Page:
Some of pianist British Alexander Hawkins
' most potent outings have been in the intimate duo setting. Think, for example, of Leaps In Leicester
(Clean Feed, 2016) with Evan Parker
or Shards And Constellations
(Intakt, 2020) with cellist Tomeka Reid
. To that list can be added this richly-detailed double act with the Polish-born, German-resident saxophonist Angelika Niescier
. The set had its genesis in a meeting at the 2016 Berlin Jazz Festival where Hawkins had performed with trumpeter Wadada Leo Smith
and Niescier was about to go onstage with her quintet co-led by pianist Florian Weber
and featuring three storied US names in trumpeter Ralph Alessi
, bassist Eric Revis
and drummer Gerald Cleaver
Just those facts suggest a lot about the music here: that it is informed by an active involvement in partnerships at the highest level, that it is the product of two questing minds and that any perceived demarcations are likely to be seen as challenges not constraints. And so it proves. Two strong and distinctive voices intertwine across 14 cuts, three from Niescier, two from Hawkins, eight joint inventions and one cover. While the tracks clock in at between 57 seconds and over 6 minutes, it is the compositions which tend to promote the lengthier explorations with their compelling mix of structural keystones and wayward inspiration.
At times the highly attuned interchange recalls the classic encounter between Anthony Braxton
and Muhal Richard Abrams
on Duet 1976
(Arista, 1977), particularly in some of the spikier written elements, but also in terms of the tonal palette, and the wide-ranging material. Hawkins, of course, toured with Braxton in early 2020, as documented on Quartet (Standards) 2020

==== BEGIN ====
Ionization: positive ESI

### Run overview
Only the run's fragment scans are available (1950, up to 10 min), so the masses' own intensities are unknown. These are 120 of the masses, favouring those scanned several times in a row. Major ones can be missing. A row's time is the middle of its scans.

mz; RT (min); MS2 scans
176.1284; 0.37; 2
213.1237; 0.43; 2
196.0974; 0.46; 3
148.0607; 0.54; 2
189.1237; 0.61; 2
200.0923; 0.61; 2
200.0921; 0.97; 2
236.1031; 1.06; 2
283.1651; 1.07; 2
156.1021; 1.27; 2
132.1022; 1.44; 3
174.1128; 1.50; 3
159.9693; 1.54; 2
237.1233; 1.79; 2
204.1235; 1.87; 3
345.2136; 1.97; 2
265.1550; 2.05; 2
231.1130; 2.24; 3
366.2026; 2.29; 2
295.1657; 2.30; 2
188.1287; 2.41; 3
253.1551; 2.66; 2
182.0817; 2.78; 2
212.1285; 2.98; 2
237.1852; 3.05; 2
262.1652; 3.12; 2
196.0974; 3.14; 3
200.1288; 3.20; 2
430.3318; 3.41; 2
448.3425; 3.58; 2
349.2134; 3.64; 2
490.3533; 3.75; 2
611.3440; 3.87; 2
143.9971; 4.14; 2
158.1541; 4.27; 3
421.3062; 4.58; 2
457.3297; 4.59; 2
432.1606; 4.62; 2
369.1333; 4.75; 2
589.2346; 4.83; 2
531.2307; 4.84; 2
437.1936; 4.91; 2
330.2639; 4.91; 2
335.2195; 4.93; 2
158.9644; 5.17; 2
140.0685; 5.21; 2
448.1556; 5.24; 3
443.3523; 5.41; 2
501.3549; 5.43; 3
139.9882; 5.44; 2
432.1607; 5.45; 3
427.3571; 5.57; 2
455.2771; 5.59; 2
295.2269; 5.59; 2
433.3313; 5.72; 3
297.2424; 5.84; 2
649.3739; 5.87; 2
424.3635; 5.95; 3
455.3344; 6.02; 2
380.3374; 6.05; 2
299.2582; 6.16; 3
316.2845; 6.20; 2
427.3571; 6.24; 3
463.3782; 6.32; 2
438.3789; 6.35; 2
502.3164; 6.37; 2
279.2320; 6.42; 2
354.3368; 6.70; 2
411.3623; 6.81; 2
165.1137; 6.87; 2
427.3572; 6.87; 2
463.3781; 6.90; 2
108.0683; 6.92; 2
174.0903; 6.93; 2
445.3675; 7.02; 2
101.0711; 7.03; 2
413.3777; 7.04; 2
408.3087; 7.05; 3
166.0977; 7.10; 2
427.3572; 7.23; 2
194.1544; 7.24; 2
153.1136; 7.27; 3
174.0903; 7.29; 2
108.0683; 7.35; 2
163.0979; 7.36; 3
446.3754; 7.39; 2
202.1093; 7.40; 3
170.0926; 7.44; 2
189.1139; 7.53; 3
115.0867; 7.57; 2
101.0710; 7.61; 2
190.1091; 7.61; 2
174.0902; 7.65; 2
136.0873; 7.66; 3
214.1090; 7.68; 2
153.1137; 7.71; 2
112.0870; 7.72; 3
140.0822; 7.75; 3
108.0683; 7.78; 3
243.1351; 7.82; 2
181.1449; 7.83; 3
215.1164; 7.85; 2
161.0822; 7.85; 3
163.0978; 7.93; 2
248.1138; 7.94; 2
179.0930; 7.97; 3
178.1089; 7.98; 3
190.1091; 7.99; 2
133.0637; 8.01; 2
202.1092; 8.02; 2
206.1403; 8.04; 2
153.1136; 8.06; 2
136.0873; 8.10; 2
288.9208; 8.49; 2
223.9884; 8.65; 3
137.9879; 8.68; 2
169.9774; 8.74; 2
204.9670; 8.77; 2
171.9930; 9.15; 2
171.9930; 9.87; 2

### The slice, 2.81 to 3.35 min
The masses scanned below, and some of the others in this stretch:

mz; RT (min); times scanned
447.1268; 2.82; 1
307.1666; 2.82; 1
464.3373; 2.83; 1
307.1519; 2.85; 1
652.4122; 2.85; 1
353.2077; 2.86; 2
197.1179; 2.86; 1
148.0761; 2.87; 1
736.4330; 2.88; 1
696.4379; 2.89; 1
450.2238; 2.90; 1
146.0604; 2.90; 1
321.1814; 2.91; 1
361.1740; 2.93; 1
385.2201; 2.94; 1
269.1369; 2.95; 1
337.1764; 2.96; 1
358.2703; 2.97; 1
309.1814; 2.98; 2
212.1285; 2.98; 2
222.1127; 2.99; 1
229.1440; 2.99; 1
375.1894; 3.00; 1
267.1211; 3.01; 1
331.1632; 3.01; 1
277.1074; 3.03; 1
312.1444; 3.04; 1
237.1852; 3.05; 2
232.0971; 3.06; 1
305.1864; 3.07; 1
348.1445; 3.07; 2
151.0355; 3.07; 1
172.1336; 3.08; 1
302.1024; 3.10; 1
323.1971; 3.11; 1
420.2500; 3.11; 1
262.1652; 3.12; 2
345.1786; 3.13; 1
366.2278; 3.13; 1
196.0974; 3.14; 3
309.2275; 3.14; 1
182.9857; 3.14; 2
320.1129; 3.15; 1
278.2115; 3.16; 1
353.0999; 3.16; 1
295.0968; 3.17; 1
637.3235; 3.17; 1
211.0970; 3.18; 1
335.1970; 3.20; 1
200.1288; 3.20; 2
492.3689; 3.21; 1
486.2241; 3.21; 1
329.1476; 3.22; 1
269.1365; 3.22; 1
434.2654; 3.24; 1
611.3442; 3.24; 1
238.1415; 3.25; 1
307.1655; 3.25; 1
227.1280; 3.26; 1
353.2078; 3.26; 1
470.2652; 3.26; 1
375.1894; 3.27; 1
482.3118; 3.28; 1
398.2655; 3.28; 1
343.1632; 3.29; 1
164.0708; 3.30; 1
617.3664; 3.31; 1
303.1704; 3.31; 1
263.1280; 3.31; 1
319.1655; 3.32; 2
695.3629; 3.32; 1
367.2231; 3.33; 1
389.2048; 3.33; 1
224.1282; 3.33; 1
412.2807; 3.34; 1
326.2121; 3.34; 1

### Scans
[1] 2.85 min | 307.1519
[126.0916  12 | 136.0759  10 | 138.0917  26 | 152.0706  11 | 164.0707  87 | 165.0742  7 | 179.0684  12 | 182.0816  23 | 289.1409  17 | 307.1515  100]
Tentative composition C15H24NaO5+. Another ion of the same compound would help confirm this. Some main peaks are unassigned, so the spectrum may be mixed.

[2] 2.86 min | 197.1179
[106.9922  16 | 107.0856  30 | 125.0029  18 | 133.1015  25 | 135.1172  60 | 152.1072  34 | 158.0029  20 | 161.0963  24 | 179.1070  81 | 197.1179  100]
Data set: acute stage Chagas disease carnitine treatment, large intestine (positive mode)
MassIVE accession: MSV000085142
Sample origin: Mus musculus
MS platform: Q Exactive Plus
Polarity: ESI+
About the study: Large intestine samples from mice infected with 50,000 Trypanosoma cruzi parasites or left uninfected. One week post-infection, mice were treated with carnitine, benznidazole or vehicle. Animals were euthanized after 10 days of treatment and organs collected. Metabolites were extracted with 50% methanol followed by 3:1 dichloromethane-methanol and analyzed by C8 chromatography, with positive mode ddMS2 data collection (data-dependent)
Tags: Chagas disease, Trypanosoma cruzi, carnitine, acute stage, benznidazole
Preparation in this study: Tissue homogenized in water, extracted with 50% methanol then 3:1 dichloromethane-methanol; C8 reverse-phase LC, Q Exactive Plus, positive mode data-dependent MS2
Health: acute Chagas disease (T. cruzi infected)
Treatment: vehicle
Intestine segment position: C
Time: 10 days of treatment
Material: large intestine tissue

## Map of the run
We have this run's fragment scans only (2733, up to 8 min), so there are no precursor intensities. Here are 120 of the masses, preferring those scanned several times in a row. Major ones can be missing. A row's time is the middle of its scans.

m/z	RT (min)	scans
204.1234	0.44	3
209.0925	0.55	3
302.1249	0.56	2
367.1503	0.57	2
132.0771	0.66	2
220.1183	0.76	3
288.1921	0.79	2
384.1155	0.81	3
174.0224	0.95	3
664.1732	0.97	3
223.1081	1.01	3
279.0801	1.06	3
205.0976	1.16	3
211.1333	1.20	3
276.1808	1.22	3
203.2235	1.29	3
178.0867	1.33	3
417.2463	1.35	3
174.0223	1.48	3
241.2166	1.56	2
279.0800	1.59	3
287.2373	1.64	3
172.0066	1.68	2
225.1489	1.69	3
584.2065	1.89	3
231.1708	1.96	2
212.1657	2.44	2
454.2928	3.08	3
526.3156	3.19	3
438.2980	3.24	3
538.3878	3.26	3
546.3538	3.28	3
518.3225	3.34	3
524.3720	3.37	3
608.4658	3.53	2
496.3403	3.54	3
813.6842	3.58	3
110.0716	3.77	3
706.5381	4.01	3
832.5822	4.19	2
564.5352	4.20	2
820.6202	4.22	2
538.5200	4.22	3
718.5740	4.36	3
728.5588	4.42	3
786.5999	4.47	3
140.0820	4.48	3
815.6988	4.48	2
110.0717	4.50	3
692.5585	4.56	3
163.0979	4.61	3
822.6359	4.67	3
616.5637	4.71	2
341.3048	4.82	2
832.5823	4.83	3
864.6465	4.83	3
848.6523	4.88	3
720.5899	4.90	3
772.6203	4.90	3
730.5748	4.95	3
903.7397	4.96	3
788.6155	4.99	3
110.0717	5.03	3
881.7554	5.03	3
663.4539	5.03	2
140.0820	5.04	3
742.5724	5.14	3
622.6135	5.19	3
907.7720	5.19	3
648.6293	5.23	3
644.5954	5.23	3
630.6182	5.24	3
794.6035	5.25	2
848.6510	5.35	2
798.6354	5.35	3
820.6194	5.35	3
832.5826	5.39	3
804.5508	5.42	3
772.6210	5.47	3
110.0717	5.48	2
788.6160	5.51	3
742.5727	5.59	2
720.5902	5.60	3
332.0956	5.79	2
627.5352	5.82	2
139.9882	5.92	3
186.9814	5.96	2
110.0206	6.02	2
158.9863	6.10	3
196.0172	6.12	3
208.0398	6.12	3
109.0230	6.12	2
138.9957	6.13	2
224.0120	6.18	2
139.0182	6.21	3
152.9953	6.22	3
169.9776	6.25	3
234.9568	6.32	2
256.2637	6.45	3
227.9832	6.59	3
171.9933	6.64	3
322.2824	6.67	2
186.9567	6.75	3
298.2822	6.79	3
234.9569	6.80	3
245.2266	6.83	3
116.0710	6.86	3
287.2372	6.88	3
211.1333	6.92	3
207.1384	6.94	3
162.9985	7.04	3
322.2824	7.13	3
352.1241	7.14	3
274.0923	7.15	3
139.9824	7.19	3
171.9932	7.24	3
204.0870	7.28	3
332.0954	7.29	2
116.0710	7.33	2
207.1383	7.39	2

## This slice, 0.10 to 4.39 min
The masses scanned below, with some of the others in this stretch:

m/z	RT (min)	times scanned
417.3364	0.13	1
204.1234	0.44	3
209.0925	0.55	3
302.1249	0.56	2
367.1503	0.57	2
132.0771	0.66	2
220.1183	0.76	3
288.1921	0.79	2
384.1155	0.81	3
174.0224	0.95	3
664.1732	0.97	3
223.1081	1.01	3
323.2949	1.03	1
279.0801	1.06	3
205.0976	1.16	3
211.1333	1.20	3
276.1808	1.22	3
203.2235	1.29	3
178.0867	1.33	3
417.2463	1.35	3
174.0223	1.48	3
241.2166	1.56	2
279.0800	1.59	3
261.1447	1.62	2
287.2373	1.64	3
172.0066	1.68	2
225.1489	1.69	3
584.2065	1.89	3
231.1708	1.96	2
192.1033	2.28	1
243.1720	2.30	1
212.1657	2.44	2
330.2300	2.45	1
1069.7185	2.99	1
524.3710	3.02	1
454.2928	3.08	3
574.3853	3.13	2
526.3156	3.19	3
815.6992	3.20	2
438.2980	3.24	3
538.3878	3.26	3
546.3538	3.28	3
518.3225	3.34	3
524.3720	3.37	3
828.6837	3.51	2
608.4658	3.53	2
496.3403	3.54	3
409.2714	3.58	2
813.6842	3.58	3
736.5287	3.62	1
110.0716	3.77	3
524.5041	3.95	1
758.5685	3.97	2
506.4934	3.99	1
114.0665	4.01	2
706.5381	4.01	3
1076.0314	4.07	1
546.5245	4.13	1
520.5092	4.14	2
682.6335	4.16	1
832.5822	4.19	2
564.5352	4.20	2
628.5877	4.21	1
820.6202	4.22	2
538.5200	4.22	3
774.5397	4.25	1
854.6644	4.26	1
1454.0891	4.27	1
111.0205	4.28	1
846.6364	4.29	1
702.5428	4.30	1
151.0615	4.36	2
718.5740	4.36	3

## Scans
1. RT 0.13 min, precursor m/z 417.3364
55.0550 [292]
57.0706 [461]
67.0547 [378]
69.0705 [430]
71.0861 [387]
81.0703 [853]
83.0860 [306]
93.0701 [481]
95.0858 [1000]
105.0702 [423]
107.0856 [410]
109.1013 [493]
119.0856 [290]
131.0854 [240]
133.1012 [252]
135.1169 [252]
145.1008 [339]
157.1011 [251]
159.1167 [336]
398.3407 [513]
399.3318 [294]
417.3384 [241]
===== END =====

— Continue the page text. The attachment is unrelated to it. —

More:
(New Braxton House), and it may be at his behest that with Niescier they include Abrams' "Arhythm Songy" (a tune which spotlighted Braxton when it first appeared on 1-OQA+19
(Black Saint, 1978)). At first listen, the caffeinated theme seems to erupt unheralded at the very end. But subsequent spins reveal hints of the eventual destination in the introductory dialogue. That sense of playfully blurring boundaries is one which pervades the album.
They spend almost the entire duration in close consort. Hawkins provides the perfect blend of responsive form-seeking gambits and sweeping imagination, while Niescier confirms an arresting presence as she swerves between a classically pure-tone and a plethora of unconventional textures which defy pithy description. Highlights include the opening improv "Brawls And Squabbles" where Hawkins' jerky piano buttresses Niescier's corkscrewing alto, the saxophonist's fast morphing "Un:Tamed" where Hawkins breaks loose with exuberant runs which increasingly reach the extremes, and her boppish "Nexus" which passes in a welter of dashing lines. While the mutual confections generally thrive on contrasts, the penultimate "Tar'ai" offers the biggest change of pace with its focus on spacious serenity. Soul In Plain Sight
stands as a worthy addition to the burgeoning discographies of two players who are rapidly going places.
Brawls And Squabbles; Arhythm Songy; Why Didn’t You; Un:tamed; Shipwrecked Words; Scops;
Weft; Nexus; Metamorphose Einerka Karelle; Loom; As Hemispheres At Home; Limnetic Zone;